Notre Dame study sheds light on the role streams and rivers play in nitrogen removal

Author: William G. Gilroy


Jennifer Tank, Galla Associate Professor of Ecology at the University of Notre Dame, is one of the authors of a new study that concludes that streams and rivers can serve as essential filters that reduce the amount of nitrate pollution that is exported from the landscape to downstream lakes and coastal marine systems.

In general, ecosystems are becoming increasingly more saturated with nitrogen generated by human activities, such as agriculture or urbanization. Yet, only a quarter of the nitrogen applied to the landscape ends up in the oceans, suggesting that it is being removed by so-called sinks before reaching oceans.

In a paper appearing in todays edition of the journal Nature, a team of 31 aquatic scientists, including Tank, delineate the crucial role that rivers and streams play in this process.

Nitrogen removal in streams is critical because it reduces the potential for eutrophication, or the excessive growth of algae and aquatic plants. Eutropication has been linked to a number of ecological problems, including algal blooms and oxygen depletion in areas such as the Gulf of Mexico. For example, in the Gulf region, nitrogen exports from the Mississippi River have helped create a vast zone of oxygen depletion that has hurt fisheries.

Tank and her colleagues undertook a large, three-year field study during which they added small amounts of a stable isotope tracer of nitrogen (N-15) to streams as nitrate, the most prevalent form of nitrogen pollution. The nitrate was added to 72 streams in the U.S. and Puerto Rico, including urban, agricultural and forest streams.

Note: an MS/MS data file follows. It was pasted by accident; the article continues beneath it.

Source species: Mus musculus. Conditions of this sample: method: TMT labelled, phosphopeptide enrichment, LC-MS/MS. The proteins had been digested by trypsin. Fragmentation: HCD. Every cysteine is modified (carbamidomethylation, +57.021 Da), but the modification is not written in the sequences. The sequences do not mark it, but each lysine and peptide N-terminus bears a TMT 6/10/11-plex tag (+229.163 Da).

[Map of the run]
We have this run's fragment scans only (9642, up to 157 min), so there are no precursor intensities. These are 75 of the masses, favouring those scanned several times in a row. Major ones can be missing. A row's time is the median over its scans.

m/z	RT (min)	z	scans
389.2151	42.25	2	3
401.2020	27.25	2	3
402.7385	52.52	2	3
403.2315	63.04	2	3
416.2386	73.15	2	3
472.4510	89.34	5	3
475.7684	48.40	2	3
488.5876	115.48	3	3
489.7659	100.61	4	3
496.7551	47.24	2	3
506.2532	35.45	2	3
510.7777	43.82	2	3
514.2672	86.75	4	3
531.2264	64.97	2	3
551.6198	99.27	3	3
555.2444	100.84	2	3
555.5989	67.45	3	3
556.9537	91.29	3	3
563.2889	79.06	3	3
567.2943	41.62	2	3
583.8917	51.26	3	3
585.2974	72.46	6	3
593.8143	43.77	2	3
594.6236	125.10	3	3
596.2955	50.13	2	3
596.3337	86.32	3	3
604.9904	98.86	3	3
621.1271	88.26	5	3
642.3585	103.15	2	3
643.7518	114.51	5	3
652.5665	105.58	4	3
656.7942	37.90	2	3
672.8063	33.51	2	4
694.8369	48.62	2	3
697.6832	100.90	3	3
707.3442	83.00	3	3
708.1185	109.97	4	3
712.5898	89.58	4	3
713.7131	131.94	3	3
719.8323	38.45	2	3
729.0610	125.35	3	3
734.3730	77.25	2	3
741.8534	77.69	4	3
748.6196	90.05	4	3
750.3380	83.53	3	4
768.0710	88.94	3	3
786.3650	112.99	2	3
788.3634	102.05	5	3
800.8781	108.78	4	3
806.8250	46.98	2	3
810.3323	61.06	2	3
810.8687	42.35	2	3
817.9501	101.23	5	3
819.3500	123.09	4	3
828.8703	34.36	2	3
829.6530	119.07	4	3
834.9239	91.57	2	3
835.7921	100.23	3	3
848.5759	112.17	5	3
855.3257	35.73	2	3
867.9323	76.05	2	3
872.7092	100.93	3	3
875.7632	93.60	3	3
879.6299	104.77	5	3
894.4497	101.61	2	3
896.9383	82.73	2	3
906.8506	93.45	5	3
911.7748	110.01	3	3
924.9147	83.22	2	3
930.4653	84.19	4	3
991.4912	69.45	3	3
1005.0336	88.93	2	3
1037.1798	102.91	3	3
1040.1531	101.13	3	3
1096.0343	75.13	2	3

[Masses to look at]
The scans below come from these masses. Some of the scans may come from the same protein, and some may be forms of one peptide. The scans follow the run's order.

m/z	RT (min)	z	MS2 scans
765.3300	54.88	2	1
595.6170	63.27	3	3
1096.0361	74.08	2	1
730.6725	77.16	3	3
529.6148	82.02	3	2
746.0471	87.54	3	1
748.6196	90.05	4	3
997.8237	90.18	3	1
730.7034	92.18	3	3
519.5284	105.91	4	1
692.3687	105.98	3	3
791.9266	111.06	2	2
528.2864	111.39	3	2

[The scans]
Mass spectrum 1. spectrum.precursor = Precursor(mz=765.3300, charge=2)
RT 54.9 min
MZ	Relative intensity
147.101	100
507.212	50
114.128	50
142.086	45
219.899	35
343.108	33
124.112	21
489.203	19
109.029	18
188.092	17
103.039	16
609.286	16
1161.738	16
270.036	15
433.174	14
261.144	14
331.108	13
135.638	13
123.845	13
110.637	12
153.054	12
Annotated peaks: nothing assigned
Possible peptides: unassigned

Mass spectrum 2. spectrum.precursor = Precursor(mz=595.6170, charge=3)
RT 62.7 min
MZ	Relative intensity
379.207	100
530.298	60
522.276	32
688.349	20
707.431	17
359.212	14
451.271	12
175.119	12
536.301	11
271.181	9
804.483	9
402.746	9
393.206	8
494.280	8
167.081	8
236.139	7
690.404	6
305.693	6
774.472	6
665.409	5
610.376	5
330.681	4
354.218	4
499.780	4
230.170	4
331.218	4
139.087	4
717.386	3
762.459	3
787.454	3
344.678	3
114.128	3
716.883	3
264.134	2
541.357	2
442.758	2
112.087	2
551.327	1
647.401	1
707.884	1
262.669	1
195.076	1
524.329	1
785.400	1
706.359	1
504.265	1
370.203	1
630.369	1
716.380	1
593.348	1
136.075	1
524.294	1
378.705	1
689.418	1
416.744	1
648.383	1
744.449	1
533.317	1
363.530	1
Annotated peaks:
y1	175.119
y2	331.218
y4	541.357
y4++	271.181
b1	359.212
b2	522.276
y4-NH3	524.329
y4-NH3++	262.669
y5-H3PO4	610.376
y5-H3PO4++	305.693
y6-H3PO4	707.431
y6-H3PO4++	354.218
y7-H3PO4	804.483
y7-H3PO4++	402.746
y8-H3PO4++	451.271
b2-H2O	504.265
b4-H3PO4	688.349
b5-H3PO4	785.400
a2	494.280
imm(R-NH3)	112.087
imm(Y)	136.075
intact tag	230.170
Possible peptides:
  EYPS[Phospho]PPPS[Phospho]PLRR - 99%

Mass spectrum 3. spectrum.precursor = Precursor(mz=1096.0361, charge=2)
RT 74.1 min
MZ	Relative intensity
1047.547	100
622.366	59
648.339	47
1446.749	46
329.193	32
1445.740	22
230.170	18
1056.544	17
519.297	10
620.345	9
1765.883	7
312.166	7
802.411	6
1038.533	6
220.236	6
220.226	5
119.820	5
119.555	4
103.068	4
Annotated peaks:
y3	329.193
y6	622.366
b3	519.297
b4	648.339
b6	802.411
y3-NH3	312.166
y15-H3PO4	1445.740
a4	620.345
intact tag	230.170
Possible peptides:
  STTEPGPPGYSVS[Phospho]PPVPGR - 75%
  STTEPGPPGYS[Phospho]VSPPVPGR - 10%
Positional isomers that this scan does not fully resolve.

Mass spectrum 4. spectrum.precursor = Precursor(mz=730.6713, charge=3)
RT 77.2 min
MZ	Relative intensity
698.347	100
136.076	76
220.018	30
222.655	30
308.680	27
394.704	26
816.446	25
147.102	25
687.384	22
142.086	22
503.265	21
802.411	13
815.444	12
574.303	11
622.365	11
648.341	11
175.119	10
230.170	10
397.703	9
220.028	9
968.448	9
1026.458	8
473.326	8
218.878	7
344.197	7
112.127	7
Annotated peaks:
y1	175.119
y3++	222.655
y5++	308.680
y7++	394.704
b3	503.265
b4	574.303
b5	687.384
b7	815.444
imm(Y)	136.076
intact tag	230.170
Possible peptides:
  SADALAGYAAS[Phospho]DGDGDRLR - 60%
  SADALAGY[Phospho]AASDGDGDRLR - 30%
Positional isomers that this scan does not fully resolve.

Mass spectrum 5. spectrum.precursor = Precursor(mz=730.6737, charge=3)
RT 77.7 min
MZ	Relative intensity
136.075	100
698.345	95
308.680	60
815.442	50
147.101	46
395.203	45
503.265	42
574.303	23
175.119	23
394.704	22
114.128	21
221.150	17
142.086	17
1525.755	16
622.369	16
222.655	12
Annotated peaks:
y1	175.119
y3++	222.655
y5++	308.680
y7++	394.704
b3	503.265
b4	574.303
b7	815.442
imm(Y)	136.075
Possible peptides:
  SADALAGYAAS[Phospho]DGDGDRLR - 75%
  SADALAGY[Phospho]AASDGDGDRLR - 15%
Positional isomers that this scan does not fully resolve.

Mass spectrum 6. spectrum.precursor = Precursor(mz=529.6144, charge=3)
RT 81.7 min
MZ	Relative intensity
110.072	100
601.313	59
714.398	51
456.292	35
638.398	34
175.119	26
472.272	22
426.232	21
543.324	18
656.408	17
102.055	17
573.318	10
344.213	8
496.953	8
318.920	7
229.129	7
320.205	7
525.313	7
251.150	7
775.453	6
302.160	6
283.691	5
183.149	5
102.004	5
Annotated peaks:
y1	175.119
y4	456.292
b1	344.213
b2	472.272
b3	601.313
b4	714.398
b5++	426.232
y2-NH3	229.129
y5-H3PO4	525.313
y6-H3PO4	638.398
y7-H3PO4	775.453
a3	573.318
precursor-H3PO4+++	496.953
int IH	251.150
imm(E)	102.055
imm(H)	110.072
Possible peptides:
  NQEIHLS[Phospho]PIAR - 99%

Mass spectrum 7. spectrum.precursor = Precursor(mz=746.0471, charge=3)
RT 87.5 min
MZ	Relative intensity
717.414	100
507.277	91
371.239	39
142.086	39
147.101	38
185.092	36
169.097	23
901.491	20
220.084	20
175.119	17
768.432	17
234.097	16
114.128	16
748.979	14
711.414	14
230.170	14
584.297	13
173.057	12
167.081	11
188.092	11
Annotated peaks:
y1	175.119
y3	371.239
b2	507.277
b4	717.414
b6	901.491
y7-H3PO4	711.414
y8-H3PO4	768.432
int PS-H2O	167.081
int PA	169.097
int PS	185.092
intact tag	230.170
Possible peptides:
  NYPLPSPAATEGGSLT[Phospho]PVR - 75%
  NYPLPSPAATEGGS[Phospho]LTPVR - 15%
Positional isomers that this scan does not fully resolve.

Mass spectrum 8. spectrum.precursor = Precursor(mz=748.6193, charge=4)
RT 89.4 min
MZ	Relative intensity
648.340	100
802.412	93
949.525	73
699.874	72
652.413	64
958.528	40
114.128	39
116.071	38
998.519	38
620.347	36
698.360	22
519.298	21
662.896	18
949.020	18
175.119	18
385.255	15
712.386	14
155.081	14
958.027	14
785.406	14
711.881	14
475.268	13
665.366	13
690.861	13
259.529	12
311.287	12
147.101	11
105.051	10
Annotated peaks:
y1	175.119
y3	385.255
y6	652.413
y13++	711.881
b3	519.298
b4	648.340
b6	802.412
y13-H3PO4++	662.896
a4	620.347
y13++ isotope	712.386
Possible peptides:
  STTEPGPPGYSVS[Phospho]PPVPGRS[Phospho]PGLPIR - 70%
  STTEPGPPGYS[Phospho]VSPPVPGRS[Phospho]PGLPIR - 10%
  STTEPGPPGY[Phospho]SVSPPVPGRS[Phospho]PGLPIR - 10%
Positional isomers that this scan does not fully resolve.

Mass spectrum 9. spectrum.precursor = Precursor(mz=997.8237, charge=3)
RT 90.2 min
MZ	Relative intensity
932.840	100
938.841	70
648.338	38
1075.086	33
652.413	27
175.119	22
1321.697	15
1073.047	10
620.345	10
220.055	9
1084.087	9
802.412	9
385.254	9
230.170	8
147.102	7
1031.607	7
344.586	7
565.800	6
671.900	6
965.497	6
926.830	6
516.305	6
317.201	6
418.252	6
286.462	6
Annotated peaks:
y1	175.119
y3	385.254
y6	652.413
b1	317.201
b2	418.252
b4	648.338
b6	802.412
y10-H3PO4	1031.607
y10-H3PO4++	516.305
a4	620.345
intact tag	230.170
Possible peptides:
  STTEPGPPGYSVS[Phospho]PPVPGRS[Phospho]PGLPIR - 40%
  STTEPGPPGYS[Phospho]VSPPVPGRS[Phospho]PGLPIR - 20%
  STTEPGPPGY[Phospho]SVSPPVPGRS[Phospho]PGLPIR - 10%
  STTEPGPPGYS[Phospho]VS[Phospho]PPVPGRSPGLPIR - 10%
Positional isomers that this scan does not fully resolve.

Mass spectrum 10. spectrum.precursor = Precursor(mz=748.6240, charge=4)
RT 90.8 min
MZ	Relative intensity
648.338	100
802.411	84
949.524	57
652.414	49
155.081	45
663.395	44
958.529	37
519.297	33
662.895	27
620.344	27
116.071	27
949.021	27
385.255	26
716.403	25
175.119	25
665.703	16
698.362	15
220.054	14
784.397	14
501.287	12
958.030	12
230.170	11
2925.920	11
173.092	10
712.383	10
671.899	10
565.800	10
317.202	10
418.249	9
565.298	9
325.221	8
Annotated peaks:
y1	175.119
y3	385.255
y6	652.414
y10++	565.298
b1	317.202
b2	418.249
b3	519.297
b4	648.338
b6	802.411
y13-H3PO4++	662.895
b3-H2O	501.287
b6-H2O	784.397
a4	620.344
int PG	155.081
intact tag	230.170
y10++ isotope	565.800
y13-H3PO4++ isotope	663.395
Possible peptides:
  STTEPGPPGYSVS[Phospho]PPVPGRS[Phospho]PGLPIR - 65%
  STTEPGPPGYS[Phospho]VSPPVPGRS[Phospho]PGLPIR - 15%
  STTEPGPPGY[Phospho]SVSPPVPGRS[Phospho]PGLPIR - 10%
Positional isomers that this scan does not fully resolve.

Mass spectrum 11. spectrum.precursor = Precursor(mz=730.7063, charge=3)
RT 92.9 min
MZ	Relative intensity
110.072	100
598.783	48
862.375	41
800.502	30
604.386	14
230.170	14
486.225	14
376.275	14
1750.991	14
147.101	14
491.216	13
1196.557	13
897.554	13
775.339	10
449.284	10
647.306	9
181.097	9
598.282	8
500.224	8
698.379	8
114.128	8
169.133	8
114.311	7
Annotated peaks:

The researchers tracked the fate of that nitrate and found that it was temporarily removed from stream water via biological demand from aquatic organisms such as algae, fungi and bacteria. In addition, they found that a considerable portion was permanently removed from the streams by a bacterial process known as denitrification, where nitrate is converted to a harmless gas that escapes into the atmosphere.

In the second phase of the study, the scientists developed a model based on results from the field experiments that predicts nitrate removal as water flows through small streams into larger streams and rivers. The team notes in its Nature paper that the entire stream network was important in removing nitrogen pollution from stream water, but that streams and rivers are most effective in removing nitrate if they are not overloaded by nitrogen from fertilizers and waste from human activities.

For example, they warn that the increase in land conversion to support the production of biofuels may produce higher nitrogen loads to surrounding streams. This, in turn, would compromise the ability of streams and rivers to remove the nitrogen and result in more being delivered to coastal oceans.

Tank's ultimate research goal is to understand what factors control nutrient recycling and carbon dynamics in streams. She joined the Notre Dame faculty in 2000 after serving as an assistant professor of natural resources and environmental sciences at the University of Illinois.

Contact: Jennifer Tank, Galla Associate Professor of Biological Sciences, 574-631-3976,

Originally published by William G. Gilroy at on March 12, 2008.